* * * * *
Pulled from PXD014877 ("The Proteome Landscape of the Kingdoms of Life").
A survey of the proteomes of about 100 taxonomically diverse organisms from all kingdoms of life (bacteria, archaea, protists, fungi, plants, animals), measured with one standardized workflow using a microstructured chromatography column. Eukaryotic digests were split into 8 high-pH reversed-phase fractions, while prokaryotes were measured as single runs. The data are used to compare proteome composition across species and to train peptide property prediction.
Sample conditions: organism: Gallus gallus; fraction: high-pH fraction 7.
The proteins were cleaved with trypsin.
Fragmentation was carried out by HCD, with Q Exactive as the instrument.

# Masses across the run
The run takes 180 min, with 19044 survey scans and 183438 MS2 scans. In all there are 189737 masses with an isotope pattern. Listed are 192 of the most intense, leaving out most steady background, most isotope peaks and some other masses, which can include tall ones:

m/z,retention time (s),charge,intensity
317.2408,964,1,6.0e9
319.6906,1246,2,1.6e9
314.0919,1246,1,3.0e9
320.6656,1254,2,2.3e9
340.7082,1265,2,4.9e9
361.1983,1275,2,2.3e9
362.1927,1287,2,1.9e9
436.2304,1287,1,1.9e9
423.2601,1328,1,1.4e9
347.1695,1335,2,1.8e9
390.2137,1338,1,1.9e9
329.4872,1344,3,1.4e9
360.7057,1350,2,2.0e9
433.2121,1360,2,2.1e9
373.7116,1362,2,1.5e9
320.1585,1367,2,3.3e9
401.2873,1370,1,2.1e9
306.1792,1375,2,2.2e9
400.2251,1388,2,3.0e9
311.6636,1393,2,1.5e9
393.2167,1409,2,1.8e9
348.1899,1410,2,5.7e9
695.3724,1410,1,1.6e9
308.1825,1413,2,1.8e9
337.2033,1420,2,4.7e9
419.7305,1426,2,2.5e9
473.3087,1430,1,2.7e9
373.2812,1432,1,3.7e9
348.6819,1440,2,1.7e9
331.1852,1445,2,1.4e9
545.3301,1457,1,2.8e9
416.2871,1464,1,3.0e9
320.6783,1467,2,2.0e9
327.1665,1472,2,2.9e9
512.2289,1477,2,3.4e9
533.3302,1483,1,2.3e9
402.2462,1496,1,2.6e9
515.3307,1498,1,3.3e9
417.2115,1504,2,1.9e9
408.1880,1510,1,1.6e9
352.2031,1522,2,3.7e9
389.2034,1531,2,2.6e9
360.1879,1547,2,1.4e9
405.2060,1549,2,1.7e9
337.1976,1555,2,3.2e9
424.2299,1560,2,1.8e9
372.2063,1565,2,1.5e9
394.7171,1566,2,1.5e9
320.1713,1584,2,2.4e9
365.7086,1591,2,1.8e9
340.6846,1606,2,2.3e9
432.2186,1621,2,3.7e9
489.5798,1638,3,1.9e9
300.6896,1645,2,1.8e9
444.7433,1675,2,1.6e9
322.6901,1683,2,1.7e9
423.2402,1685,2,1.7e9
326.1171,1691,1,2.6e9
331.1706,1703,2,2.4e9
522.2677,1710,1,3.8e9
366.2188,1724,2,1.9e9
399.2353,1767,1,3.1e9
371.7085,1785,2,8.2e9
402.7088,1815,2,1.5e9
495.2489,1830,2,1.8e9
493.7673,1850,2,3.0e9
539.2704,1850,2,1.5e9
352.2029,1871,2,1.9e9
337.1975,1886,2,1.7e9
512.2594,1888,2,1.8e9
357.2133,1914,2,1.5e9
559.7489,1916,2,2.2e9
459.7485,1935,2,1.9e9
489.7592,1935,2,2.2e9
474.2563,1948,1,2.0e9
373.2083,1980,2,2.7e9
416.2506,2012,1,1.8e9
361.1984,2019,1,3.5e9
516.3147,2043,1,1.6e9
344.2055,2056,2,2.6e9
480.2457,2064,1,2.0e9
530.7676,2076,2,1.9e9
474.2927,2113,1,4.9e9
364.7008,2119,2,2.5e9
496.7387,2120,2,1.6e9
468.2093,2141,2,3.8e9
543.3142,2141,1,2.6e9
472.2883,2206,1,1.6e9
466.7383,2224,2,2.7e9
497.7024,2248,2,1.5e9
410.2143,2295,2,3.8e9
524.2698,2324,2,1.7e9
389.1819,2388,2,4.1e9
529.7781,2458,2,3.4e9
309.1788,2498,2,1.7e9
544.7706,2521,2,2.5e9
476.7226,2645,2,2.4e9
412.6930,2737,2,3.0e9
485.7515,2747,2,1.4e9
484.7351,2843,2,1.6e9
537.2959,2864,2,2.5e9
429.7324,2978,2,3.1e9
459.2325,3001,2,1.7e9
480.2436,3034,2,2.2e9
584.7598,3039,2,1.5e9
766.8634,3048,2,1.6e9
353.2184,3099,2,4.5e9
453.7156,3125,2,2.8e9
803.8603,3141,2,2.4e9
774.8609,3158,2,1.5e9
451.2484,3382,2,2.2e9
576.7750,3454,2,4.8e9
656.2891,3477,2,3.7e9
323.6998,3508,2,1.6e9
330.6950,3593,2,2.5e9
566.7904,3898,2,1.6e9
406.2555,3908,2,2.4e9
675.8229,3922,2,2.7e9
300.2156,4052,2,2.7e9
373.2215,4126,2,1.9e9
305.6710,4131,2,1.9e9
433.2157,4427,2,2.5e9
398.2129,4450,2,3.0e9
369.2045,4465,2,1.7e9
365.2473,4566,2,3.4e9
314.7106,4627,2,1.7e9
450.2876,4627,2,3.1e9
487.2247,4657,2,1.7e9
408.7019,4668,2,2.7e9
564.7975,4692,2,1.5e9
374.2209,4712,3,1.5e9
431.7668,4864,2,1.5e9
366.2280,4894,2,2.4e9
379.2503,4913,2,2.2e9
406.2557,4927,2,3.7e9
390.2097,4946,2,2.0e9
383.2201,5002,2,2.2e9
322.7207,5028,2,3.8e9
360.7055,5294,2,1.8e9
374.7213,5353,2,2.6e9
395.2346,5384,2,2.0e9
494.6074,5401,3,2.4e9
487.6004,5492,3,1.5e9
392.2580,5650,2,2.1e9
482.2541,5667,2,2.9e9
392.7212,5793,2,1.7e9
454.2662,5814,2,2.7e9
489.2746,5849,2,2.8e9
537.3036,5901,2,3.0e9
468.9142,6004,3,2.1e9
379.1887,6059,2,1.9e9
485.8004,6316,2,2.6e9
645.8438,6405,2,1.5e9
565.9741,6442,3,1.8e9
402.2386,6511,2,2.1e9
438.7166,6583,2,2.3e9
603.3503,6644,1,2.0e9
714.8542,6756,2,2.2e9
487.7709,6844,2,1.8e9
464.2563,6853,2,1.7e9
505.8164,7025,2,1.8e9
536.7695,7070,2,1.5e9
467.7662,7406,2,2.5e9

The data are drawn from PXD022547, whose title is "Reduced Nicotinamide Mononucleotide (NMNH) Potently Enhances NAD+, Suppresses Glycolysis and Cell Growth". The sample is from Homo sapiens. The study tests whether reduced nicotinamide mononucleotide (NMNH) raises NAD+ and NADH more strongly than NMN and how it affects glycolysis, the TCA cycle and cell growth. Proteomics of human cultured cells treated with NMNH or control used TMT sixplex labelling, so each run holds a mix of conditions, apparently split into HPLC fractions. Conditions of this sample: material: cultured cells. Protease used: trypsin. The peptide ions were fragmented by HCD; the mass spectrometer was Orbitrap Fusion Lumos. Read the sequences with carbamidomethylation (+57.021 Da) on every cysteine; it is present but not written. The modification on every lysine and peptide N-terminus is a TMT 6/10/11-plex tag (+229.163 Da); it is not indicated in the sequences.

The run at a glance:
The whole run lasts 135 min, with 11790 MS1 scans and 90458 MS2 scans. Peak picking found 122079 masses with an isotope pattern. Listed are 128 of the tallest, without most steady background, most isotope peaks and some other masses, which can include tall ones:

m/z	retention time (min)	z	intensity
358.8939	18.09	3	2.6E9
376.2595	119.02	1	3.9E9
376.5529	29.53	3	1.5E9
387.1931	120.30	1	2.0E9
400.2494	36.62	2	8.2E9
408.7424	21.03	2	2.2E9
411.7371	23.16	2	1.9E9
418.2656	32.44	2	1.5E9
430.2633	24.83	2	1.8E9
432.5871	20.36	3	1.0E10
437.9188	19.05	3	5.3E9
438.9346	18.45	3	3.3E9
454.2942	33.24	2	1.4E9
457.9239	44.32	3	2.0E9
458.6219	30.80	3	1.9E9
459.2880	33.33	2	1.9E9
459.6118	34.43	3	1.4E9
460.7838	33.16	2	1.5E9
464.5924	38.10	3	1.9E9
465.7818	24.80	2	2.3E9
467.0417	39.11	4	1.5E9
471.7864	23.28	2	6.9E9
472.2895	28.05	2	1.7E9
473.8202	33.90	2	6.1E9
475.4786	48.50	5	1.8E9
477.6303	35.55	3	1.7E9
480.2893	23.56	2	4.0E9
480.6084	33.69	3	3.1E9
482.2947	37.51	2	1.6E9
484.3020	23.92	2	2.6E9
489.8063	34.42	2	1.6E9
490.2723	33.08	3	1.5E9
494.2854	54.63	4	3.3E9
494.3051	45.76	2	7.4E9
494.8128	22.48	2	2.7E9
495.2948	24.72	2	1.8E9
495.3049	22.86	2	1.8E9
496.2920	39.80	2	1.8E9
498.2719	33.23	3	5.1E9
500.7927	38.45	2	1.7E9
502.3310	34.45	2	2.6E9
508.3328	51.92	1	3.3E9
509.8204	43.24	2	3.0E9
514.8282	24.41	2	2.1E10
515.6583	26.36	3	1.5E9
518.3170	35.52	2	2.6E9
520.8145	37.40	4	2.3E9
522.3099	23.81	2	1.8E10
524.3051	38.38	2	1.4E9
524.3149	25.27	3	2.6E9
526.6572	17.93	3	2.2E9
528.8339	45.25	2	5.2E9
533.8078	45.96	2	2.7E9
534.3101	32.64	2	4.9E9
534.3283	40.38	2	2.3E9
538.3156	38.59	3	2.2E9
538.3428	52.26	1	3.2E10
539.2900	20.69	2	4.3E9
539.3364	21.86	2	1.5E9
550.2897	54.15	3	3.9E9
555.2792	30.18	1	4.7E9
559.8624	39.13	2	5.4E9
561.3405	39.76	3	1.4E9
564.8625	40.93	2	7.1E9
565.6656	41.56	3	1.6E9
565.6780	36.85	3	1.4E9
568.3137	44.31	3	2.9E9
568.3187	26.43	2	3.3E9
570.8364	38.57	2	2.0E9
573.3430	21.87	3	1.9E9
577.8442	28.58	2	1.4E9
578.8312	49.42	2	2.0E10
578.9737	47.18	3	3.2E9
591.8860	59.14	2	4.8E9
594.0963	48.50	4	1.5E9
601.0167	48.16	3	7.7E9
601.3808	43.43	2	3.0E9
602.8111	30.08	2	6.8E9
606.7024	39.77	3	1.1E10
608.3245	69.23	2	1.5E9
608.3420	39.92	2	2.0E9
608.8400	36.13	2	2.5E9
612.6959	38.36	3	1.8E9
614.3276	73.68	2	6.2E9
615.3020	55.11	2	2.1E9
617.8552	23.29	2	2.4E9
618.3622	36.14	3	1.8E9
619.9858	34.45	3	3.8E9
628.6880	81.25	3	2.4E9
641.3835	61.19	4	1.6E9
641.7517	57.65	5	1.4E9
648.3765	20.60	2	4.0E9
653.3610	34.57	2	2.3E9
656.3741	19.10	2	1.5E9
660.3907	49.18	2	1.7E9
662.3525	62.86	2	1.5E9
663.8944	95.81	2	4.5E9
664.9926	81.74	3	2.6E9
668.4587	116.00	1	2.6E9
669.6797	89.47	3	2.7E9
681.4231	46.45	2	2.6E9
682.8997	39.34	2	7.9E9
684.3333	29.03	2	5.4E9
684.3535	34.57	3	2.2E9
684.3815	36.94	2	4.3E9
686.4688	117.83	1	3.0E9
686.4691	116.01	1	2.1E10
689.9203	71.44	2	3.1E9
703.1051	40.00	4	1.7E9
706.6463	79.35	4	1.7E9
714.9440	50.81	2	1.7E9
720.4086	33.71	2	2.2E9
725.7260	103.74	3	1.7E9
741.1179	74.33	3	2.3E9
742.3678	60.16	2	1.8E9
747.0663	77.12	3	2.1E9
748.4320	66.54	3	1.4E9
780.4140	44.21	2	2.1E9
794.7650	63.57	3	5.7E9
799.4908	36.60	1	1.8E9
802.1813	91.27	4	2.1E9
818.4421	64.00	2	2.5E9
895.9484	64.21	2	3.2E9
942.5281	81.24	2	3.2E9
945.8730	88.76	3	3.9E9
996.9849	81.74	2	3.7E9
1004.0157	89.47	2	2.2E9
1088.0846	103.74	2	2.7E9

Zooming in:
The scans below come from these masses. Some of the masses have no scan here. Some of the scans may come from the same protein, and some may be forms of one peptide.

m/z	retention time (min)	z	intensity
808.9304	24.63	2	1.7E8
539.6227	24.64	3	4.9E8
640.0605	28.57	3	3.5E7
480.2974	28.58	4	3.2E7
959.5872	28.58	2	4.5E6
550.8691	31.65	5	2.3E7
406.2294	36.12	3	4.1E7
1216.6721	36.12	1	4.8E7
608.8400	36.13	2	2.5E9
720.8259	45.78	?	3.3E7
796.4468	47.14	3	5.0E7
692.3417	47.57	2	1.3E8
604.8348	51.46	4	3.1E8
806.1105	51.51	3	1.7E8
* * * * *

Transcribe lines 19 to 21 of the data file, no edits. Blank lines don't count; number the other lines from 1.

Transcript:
390.2137,1338,1,1.9e9
329.4872,1344,3,1.4e9
360.7057,1350,2,2.0e9